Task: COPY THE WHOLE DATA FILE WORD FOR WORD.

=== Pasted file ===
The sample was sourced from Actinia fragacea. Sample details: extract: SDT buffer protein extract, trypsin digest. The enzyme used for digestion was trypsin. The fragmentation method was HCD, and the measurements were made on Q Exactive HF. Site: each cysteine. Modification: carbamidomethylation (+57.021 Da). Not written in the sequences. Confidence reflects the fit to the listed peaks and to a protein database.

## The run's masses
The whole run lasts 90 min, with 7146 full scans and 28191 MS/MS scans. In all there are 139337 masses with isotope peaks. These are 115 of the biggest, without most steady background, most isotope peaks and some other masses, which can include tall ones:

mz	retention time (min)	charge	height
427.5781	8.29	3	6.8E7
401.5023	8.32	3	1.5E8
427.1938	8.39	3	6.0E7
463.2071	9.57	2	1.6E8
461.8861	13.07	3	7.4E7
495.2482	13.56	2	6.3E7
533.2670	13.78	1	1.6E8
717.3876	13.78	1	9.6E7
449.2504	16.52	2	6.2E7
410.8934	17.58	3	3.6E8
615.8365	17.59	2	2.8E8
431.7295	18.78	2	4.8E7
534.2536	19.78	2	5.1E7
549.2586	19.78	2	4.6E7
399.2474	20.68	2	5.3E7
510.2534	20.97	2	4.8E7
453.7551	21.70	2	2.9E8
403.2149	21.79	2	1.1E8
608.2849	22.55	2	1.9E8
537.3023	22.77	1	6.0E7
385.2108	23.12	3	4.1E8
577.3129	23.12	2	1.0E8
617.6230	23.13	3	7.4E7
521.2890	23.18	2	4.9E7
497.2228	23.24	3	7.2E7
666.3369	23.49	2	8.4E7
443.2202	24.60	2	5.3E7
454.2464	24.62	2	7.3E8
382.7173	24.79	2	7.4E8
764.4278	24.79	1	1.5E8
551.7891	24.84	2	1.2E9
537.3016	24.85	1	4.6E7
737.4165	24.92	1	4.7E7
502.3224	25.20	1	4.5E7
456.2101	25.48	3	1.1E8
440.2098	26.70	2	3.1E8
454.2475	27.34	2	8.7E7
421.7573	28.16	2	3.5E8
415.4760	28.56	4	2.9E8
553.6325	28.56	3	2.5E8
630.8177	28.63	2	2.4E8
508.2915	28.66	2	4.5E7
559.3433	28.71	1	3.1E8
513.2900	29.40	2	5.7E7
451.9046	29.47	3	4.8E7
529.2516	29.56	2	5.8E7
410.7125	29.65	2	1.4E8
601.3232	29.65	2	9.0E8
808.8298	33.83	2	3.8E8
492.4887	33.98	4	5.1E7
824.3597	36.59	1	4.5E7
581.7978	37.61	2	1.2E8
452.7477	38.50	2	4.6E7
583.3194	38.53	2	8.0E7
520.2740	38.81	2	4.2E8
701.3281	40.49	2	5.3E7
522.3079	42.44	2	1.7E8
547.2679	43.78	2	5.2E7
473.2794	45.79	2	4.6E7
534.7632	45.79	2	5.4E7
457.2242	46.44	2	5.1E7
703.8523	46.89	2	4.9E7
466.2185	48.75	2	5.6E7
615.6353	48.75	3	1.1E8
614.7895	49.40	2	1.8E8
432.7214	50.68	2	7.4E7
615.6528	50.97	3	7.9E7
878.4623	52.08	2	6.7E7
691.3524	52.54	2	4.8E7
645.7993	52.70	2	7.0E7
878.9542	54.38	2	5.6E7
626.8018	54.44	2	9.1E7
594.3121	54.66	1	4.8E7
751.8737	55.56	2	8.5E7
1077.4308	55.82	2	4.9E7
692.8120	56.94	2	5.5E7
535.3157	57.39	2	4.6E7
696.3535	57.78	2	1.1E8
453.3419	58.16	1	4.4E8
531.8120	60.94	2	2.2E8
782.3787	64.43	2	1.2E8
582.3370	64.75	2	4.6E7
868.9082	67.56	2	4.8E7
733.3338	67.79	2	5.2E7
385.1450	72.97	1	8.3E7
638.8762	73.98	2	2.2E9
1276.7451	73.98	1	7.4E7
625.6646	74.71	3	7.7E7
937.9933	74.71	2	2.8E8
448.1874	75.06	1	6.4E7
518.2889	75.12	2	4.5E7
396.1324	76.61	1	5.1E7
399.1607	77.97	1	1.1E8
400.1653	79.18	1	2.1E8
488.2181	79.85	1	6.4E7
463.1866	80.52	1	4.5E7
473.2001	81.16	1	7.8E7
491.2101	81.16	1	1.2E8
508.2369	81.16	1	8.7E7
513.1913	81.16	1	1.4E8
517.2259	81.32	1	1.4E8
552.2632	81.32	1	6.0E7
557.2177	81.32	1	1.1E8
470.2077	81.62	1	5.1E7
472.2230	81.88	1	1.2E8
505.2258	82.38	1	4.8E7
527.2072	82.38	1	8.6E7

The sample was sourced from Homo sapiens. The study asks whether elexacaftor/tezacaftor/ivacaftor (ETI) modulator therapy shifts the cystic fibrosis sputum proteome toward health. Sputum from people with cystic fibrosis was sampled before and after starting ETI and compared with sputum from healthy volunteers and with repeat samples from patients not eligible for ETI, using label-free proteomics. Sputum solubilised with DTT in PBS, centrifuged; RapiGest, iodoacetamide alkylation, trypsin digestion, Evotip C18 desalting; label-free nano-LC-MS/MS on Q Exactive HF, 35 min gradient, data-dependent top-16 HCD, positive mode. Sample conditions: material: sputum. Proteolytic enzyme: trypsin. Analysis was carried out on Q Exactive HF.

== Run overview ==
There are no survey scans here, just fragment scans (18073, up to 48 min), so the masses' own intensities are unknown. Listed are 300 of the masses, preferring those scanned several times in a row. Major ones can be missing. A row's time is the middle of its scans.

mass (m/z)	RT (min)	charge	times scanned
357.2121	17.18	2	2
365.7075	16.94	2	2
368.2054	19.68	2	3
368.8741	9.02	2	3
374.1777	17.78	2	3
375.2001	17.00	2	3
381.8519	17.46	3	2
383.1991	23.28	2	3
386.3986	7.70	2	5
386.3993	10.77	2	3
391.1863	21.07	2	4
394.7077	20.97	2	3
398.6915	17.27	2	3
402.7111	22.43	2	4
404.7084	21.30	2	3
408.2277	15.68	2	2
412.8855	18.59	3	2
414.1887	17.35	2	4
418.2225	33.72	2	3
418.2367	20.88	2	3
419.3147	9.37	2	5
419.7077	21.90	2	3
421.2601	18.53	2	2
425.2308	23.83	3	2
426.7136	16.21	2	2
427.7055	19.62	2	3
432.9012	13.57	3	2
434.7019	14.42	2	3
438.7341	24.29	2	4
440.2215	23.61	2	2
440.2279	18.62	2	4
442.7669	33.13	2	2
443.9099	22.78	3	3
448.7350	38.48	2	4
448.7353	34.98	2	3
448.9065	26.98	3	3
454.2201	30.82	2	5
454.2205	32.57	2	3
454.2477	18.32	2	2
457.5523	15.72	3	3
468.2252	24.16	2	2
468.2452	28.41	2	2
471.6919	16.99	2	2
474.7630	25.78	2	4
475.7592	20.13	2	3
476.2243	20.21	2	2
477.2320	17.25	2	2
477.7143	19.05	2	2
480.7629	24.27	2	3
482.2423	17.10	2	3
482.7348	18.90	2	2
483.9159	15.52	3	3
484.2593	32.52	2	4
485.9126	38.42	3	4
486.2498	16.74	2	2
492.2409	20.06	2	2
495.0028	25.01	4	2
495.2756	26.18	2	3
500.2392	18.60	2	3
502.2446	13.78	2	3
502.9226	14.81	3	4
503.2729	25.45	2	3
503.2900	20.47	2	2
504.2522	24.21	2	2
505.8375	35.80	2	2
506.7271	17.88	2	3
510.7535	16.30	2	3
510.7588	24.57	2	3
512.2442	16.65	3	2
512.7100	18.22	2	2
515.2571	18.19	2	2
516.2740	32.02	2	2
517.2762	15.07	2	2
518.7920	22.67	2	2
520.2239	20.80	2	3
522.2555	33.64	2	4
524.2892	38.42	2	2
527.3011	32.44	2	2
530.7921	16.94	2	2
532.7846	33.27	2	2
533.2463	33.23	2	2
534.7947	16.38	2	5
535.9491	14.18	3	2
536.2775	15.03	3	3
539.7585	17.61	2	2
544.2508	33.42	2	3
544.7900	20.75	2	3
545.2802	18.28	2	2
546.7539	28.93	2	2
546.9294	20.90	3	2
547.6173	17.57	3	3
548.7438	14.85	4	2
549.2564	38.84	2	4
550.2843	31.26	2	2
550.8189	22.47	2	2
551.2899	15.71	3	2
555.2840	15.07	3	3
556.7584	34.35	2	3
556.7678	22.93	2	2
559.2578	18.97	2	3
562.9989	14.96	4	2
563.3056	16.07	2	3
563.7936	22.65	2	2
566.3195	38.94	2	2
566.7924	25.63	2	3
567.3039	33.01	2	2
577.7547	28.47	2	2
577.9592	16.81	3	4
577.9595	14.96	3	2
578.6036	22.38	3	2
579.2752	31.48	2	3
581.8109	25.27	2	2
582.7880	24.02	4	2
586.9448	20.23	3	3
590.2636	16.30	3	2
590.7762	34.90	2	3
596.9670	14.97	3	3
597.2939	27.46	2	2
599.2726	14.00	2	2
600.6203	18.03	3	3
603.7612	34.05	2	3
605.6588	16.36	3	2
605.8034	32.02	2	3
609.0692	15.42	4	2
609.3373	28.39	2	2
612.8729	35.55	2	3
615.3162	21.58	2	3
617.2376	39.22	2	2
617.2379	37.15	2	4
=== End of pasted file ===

The sample was sourced from Actinia fragacea. Sample details: extract: SDT buffer protein extract, trypsin digest. The enzyme used for digestion was trypsin. The fragmentation method was HCD, and the measurements were made on Q Exactive HF. Site: each cysteine. Modification: carbamidomethylation (+57.021 Da). Not written in the sequences. Confidence reflects the fit to the listed peaks and to a protein database.

## The run's masses
The whole run lasts 90 min, with 7146 full scans and 28191 MS/MS scans. In all there are 139337 masses with isotope peaks. These are 115 of the biggest, without most steady background, most isotope peaks and some other masses, which can include tall ones:

mz	retention time (min)	charge	height
427.5781	8.29	3	6.8E7
401.5023	8.32	3	1.5E8
427.1938	8.39	3	6.0E7
463.2071	9.57	2	1.6E8
461.8861	13.07	3	7.4E7
495.2482	13.56	2	6.3E7
533.2670	13.78	1	1.6E8
717.3876	13.78	1	9.6E7
449.2504	16.52	2	6.2E7
410.8934	17.58	3	3.6E8
615.8365	17.59	2	2.8E8
431.7295	18.78	2	4.8E7
534.2536	19.78	2	5.1E7
549.2586	19.78	2	4.6E7
399.2474	20.68	2	5.3E7
510.2534	20.97	2	4.8E7
453.7551	21.70	2	2.9E8
403.2149	21.79	2	1.1E8
608.2849	22.55	2	1.9E8
537.3023	22.77	1	6.0E7
385.2108	23.12	3	4.1E8
577.3129	23.12	2	1.0E8
617.6230	23.13	3	7.4E7
521.2890	23.18	2	4.9E7
497.2228	23.24	3	7.2E7
666.3369	23.49	2	8.4E7
443.2202	24.60	2	5.3E7
454.2464	24.62	2	7.3E8
382.7173	24.79	2	7.4E8
764.4278	24.79	1	1.5E8
551.7891	24.84	2	1.2E9
537.3016	24.85	1	4.6E7
737.4165	24.92	1	4.7E7
502.3224	25.20	1	4.5E7
456.2101	25.48	3	1.1E8
440.2098	26.70	2	3.1E8
454.2475	27.34	2	8.7E7
421.7573	28.16	2	3.5E8
415.4760	28.56	4	2.9E8
553.6325	28.56	3	2.5E8
630.8177	28.63	2	2.4E8
508.2915	28.66	2	4.5E7
559.3433	28.71	1	3.1E8
513.2900	29.40	2	5.7E7
451.9046	29.47	3	4.8E7
529.2516	29.56	2	5.8E7
410.7125	29.65	2	1.4E8
601.3232	29.65	2	9.0E8
808.8298	33.83	2	3.8E8
492.4887	33.98	4	5.1E7
824.3597	36.59	1	4.5E7
581.7978	37.61	2	1.2E8
452.7477	38.50	2	4.6E7
583.3194	38.53	2	8.0E7
520.2740	38.81	2	4.2E8
701.3281	40.49	2	5.3E7
522.3079	42.44	2	1.7E8
547.2679	43.78	2	5.2E7
473.2794	45.79	2	4.6E7
534.7632	45.79	2	5.4E7
457.2242	46.44	2	5.1E7
703.8523	46.89	2	4.9E7
466.2185	48.75	2	5.6E7
615.6353	48.75	3	1.1E8
614.7895	49.40	2	1.8E8
432.7214	50.68	2	7.4E7
615.6528	50.97	3	7.9E7
878.4623	52.08	2	6.7E7
691.3524	52.54	2	4.8E7
645.7993	52.70	2	7.0E7
878.9542	54.38	2	5.6E7
626.8018	54.44	2	9.1E7
594.3121	54.66	1	4.8E7
751.8737	55.56	2	8.5E7
1077.4308	55.82	2	4.9E7
692.8120	56.94	2	5.5E7
535.3157	57.39	2	4.6E7
696.3535	57.78	2	1.1E8
453.3419	58.16	1	4.4E8
531.8120	60.94	2	2.2E8
782.3787	64.43	2	1.2E8
582.3370	64.75	2	4.6E7
868.9082	67.56	2	4.8E7
733.3338	67.79	2	5.2E7
385.1450	72.97	1	8.3E7
638.8762	73.98	2	2.2E9
1276.7451	73.98	1	7.4E7
625.6646	74.71	3	7.7E7
937.9933	74.71	2	2.8E8
448.1874	75.06	1	6.4E7
518.2889	75.12	2	4.5E7
396.1324	76.61	1	5.1E7
399.1607	77.97	1	1.1E8
400.1653	79.18	1	2.1E8
488.2181	79.85	1	6.4E7
463.1866	80.52	1	4.5E7
473.2001	81.16	1	7.8E7
491.2101	81.16	1	1.2E8
508.2369	81.16	1	8.7E7
513.1913	81.16	1	1.4E8
517.2259	81.32	1	1.4E8
552.2632	81.32	1	6.0E7
557.2177	81.32	1	1.1E8
470.2077	81.62	1	5.1E7
472.2230	81.88	1	1.2E8
505.2258	82.38	1	4.8E7
527.2072	82.38	1	8.6E7

The sample was sourced from Homo sapiens. The study asks whether elexacaftor/tezacaftor/ivacaftor (ETI) modulator therapy shifts the cystic fibrosis sputum proteome toward health. Sputum from people with cystic fibrosis was sampled before and after starting ETI and compared with sputum from healthy volunteers and with repeat samples from patients not eligible for ETI, using label-free proteomics. Sputum solubilised with DTT in PBS, centrifuged; RapiGest, iodoacetamide alkylation, trypsin digestion, Evotip C18 desalting; label-free nano-LC-MS/MS on Q Exactive HF, 35 min gradient, data-dependent top-16 HCD, positive mode. Sample conditions: material: sputum. Proteolytic enzyme: trypsin. Analysis was carried out on Q Exactive HF.

== Run overview ==
There are no survey scans here, just fragment scans (18073, up to 48 min), so the masses' own intensities are unknown. Listed are 300 of the masses, preferring those scanned several times in a row. Major ones can be missing. A row's time is the middle of its scans.

mass (m/z)	RT (min)	charge	times scanned
357.2121	17.18	2	2
365.7075	16.94	2	2
368.2054	19.68	2	3
368.8741	9.02	2	3
374.1777	17.78	2	3
375.2001	17.00	2	3
381.8519	17.46	3	2
383.1991	23.28	2	3
386.3986	7.70	2	5
386.3993	10.77	2	3
391.1863	21.07	2	4
394.7077	20.97	2	3
398.6915	17.27	2	3
402.7111	22.43	2	4
404.7084	21.30	2	3
408.2277	15.68	2	2
412.8855	18.59	3	2
414.1887	17.35	2	4
418.2225	33.72	2	3
418.2367	20.88	2	3
419.3147	9.37	2	5
419.7077	21.90	2	3
421.2601	18.53	2	2
425.2308	23.83	3	2
426.7136	16.21	2	2
427.7055	19.62	2	3
432.9012	13.57	3	2
434.7019	14.42	2	3
438.7341	24.29	2	4
440.2215	23.61	2	2
440.2279	18.62	2	4
442.7669	33.13	2	2
443.9099	22.78	3	3
448.7350	38.48	2	4
448.7353	34.98	2	3
448.9065	26.98	3	3
454.2201	30.82	2	5
454.2205	32.57	2	3
454.2477	18.32	2	2
457.5523	15.72	3	3
468.2252	24.16	2	2
468.2452	28.41	2	2
471.6919	16.99	2	2
474.7630	25.78	2	4
475.7592	20.13	2	3
476.2243	20.21	2	2
477.2320	17.25	2	2
477.7143	19.05	2	2
480.7629	24.27	2	3
482.2423	17.10	2	3
482.7348	18.90	2	2
483.9159	15.52	3	3
484.2593	32.52	2	4
485.9126	38.42	3	4
486.2498	16.74	2	2
492.2409	20.06	2	2
495.0028	25.01	4	2
495.2756	26.18	2	3
500.2392	18.60	2	3
502.2446	13.78	2	3
502.9226	14.81	3	4
503.2729	25.45	2	3
503.2900	20.47	2	2
504.2522	24.21	2	2
505.8375	35.80	2	2
506.7271	17.88	2	3
510.7535	16.30	2	3
510.7588	24.57	2	3
512.2442	16.65	3	2
512.7100	18.22	2	2
515.2571	18.19	2	2
516.2740	32.02	2	2
517.2762	15.07	2	2
518.7920	22.67	2	2
520.2239	20.80	2	3
522.2555	33.64	2	4
524.2892	38.42	2	2
527.3011	32.44	2	2
530.7921	16.94	2	2
532.7846	33.27	2	2
533.2463	33.23	2	2
534.7947	16.38	2	5
535.9491	14.18	3	2
536.2775	15.03	3	3
539.7585	17.61	2	2
544.2508	33.42	2	3
544.7900	20.75	2	3
545.2802	18.28	2	2
546.7539	28.93	2	2
546.9294	20.90	3	2
547.6173	17.57	3	3
548.7438	14.85	4	2
549.2564	38.84	2	4
550.2843	31.26	2	2
550.8189	22.47	2	2
551.2899	15.71	3	2
555.2840	15.07	3	3
556.7584	34.35	2	3
556.7678	22.93	2	2
559.2578	18.97	2	3
562.9989	14.96	4	2
563.3056	16.07	2	3
563.7936	22.65	2	2
566.3195	38.94	2	2
566.7924	25.63	2	3
567.3039	33.01	2	2
577.7547	28.47	2	2
577.9592	16.81	3	4
577.9595	14.96	3	2
578.6036	22.38	3	2
579.2752	31.48	2	3
581.8109	25.27	2	2
582.7880	24.02	4	2
586.9448	20.23	3	3
590.2636	16.30	3	2
590.7762	34.90	2	3
596.9670	14.97	3	3
597.2939	27.46	2	2
599.2726	14.00	2	2
600.6203	18.03	3	3
603.7612	34.05	2	3
605.6588	16.36	3	2
605.8034	32.02	2	3
609.0692	15.42	4	2
609.3373	28.39	2	2
612.8729	35.55	2	3
615.3162	21.58	2	3
617.2376	39.22	2	2
617.2379	37.15	2	4